Sting's string show at Ravinia a lavish take on his hits...
The image playing on the video screen behind the orchestra was from the silent
horror movie 'Nosferatu', but the shimmering strings and descending brass were
indebted to Alfred Hitchock film scores as Sting sang from the perspective of a
vampire on 'Moon Over Bourbon Street'.
It was the most audacious moment of his performance with the Royal Philharmonic
Concert Orchestra at the Ravinia Festival Saturday, and the concert could have
used more like it. Instead, the first of Sting's two sold-out Ravinia shows this
weekend--which ran two hours and 45 minutes with an intermission--was more
lavish than it was inspired.
Sting's foray into classical music marks the latest and probably inevitable
musical turn for the artistically ambitious and high-minded 58-year-old singer,
who previously has dabbled in jazz and world music while leading the Police and
during his solo career. In the past few years he's released a record of
Elizabethan-era lute songs and appeared in a theatre production about the
composer Robert Schumann.
The concert followed last week's release of 'Symphonicities', a recording of
Sting singing some of his old songs with orchestral accompaniment. Inspired by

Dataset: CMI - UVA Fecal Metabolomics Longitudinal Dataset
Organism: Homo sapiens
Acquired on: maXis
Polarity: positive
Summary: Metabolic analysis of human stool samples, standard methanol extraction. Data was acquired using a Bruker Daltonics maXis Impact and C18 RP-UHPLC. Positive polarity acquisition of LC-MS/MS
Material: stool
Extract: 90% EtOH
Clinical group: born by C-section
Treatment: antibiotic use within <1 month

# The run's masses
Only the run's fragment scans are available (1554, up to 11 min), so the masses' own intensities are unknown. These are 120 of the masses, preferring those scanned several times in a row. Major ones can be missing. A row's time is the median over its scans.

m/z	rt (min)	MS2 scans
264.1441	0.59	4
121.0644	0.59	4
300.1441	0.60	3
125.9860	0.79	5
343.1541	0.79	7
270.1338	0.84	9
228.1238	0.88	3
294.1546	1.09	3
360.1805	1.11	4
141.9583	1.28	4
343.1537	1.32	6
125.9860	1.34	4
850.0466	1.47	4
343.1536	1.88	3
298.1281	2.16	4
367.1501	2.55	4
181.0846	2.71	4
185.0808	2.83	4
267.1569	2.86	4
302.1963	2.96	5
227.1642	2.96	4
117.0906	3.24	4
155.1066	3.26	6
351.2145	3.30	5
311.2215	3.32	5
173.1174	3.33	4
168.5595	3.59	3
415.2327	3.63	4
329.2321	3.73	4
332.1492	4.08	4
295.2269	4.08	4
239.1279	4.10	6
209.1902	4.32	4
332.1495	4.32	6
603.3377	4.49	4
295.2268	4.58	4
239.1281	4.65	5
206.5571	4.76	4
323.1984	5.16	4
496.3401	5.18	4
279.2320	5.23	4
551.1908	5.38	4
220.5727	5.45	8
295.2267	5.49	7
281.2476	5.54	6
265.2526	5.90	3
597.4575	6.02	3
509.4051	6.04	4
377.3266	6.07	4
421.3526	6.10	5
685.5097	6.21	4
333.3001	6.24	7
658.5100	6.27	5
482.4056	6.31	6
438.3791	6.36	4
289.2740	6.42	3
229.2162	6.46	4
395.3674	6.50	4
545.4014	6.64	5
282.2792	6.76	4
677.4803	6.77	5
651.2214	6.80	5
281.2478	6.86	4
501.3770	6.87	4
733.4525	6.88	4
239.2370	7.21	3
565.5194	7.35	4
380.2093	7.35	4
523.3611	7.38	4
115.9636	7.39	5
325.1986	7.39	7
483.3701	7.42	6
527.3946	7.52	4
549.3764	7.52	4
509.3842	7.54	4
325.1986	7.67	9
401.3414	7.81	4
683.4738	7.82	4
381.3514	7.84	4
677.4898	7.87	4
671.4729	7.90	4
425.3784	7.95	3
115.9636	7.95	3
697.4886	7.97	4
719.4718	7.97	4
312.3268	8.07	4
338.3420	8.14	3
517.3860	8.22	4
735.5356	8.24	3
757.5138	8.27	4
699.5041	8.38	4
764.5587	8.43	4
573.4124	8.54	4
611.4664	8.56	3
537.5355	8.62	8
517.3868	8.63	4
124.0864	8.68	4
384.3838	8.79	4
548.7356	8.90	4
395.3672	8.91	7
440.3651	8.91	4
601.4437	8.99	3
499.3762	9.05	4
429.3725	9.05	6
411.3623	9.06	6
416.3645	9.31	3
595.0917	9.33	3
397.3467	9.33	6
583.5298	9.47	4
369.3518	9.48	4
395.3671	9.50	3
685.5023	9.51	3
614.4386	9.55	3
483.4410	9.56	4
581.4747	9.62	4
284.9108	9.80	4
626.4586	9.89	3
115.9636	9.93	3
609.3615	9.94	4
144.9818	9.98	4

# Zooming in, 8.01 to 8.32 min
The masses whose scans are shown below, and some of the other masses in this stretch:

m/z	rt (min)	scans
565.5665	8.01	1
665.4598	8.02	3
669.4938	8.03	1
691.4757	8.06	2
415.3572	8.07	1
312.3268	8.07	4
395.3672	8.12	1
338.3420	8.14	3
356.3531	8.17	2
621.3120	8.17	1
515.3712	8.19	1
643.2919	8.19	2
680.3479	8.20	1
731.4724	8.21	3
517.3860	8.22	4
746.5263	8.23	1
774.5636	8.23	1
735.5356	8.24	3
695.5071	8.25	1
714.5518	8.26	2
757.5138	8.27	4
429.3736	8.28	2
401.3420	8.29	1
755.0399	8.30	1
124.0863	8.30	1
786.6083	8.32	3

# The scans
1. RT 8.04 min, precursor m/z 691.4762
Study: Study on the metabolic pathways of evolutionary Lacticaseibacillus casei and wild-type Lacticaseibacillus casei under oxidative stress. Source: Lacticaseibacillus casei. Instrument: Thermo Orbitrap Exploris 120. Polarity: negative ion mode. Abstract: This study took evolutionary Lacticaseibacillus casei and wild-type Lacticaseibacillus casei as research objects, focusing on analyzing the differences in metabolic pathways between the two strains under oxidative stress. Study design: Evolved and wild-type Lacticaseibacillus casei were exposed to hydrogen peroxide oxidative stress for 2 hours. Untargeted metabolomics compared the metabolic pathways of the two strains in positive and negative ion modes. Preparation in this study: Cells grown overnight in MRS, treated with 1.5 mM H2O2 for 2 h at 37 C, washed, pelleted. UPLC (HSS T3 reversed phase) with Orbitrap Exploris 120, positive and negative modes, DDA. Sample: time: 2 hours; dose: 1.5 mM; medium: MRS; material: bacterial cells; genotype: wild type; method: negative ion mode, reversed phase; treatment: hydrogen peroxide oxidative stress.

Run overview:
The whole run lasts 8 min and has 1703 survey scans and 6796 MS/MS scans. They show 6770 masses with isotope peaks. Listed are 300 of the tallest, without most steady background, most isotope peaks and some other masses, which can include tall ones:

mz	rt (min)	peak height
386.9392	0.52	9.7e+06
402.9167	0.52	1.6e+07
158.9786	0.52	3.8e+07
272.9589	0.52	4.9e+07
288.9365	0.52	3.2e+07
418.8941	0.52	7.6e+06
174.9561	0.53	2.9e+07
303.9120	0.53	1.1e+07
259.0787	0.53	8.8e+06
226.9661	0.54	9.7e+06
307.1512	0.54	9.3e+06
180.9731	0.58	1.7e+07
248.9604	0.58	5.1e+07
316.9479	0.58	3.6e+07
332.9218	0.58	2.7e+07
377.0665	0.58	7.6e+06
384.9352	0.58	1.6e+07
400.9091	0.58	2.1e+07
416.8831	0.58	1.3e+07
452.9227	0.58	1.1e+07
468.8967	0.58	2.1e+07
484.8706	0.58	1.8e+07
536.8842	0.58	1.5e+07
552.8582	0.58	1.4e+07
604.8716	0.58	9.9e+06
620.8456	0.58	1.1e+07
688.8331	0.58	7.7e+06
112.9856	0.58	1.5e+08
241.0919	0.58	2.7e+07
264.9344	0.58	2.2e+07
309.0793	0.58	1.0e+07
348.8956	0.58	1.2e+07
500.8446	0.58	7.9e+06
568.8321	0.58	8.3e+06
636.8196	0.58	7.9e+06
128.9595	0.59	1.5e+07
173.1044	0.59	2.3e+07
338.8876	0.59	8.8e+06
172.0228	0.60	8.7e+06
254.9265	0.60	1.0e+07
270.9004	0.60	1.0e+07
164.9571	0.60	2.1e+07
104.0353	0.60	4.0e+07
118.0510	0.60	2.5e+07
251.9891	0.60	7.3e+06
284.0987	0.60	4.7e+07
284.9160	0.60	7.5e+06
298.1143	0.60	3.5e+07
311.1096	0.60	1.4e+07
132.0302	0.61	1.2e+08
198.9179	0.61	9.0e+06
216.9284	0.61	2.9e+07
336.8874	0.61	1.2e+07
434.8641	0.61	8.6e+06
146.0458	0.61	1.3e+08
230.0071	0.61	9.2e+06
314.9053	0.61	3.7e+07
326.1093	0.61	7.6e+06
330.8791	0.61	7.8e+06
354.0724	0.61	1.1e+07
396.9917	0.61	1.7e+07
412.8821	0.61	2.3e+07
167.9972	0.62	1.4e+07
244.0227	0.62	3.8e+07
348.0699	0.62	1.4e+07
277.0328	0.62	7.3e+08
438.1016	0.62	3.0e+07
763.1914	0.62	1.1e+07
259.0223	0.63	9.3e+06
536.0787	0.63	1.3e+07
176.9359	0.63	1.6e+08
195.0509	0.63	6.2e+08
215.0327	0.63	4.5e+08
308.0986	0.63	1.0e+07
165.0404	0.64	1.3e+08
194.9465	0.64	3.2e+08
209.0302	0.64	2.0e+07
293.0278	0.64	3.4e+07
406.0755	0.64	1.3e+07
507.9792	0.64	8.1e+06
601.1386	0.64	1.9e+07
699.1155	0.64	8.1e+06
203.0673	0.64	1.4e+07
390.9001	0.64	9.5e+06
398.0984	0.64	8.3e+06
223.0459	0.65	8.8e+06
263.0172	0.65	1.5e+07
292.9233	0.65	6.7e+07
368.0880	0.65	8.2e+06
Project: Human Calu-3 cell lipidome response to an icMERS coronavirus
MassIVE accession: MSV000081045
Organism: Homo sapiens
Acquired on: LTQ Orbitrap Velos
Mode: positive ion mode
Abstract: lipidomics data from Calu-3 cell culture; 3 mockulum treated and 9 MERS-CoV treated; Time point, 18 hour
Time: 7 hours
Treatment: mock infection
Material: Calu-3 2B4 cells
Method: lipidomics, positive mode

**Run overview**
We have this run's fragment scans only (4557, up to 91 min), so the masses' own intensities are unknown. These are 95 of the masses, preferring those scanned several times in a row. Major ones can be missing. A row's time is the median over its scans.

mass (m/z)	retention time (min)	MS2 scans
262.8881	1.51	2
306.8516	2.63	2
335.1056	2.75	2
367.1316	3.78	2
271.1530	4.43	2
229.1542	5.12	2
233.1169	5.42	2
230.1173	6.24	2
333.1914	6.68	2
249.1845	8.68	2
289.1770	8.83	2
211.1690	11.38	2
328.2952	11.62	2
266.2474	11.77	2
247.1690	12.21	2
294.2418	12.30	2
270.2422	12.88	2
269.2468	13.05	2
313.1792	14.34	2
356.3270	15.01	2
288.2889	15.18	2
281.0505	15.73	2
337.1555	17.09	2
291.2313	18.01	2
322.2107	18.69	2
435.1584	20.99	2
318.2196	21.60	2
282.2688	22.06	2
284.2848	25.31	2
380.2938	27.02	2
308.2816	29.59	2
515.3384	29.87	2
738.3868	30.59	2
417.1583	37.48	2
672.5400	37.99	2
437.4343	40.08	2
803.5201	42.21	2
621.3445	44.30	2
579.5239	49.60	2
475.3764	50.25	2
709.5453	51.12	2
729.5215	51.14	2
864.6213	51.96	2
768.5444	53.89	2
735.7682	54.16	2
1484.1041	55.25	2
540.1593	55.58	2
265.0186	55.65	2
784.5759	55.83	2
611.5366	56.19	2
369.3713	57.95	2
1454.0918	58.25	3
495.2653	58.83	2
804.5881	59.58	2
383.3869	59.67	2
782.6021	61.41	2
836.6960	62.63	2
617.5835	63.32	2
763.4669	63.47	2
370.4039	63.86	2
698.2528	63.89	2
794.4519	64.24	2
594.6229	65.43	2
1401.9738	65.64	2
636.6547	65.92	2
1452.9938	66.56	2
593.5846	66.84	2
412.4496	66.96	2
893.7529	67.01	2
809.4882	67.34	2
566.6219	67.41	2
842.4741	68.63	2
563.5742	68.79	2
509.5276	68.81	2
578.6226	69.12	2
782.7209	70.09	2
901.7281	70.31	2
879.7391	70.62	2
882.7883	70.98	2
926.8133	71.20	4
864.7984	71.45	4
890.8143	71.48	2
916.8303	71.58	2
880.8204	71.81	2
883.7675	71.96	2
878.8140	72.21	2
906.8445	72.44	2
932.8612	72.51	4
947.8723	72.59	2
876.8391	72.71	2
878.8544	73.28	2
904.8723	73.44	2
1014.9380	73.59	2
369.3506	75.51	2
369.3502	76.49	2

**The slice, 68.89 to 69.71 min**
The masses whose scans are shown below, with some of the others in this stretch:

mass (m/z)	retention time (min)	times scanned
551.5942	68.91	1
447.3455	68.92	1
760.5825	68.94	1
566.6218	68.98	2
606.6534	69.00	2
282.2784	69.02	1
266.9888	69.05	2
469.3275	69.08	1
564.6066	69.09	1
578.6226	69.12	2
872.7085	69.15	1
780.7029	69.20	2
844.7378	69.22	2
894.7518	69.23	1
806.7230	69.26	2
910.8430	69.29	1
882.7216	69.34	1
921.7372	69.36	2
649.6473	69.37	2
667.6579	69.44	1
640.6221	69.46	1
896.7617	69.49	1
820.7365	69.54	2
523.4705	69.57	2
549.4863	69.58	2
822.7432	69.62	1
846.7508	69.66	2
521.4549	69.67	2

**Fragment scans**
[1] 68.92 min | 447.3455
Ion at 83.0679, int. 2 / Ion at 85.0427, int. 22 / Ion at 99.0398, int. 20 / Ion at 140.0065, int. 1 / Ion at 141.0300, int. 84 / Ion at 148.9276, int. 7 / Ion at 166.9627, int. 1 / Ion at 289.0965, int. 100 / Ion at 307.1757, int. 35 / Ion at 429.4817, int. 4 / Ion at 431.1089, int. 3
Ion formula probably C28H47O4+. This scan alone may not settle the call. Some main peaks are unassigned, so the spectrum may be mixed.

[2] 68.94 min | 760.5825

his benefit performance two years ago with the Chicago Symphony Orchestra, Sting
undertook the project with the help of a bevy of arrangers, the Royal
Philharmonic, a large British ensemble, and conductor Steven Mercurio.
Throughout the concert, a four-man combo, including members of Sting's regular
solo band, added globe-spanning rhythms and rippling acoustic guitar.
With one glaring exception - a clumsy rendition of 'Next to You' that found him
yelping over manically sawing strings - Sting wisely avoided trying to recreate
his rock performances. Instead, the best moments allowed the orchestra to
transform the songs, as the staccato guitar riff of 'Roxanne' was replaced by
eddying strings that suggested a waterfront at nighttime, and the country death
song 'I Hung My Head' drew on Aaron Copland's evocations of the American West.
Much of the time, though, the arrangements were just more sumptuous versions of
the original song's accompaniment, particularly when it came to big hits like
'Every Little Thing She Does Is Magic' and 'King of Pain'' To his credit, Sting
took advantage of the format to dig into lesser-known corners of his songbook as
well such as 'The End of the Game', but they often left the orchestra providing
an elaborate backdrop to the songs rather than melding with them.
Although Sting's voice was a bit shrill as he reached for his high notes (even
after transposing some songs to a lower register), his glowering tone and punchy
intonation were as formidable as ever, and vocalist Jo Lawry added plaintive
harmonies, particularly on 'My Ain True Love'.
Sting has given some detached performances over the years, but he was at his
most personable as he explained his songs' origins, and his enthusiasm for his
undertaking was evident in his acknowledgements of the orchestra and its
soloists. If he could make better use of them, he might be on to something.
(c) The Chicago Tribune by Kevin McKeough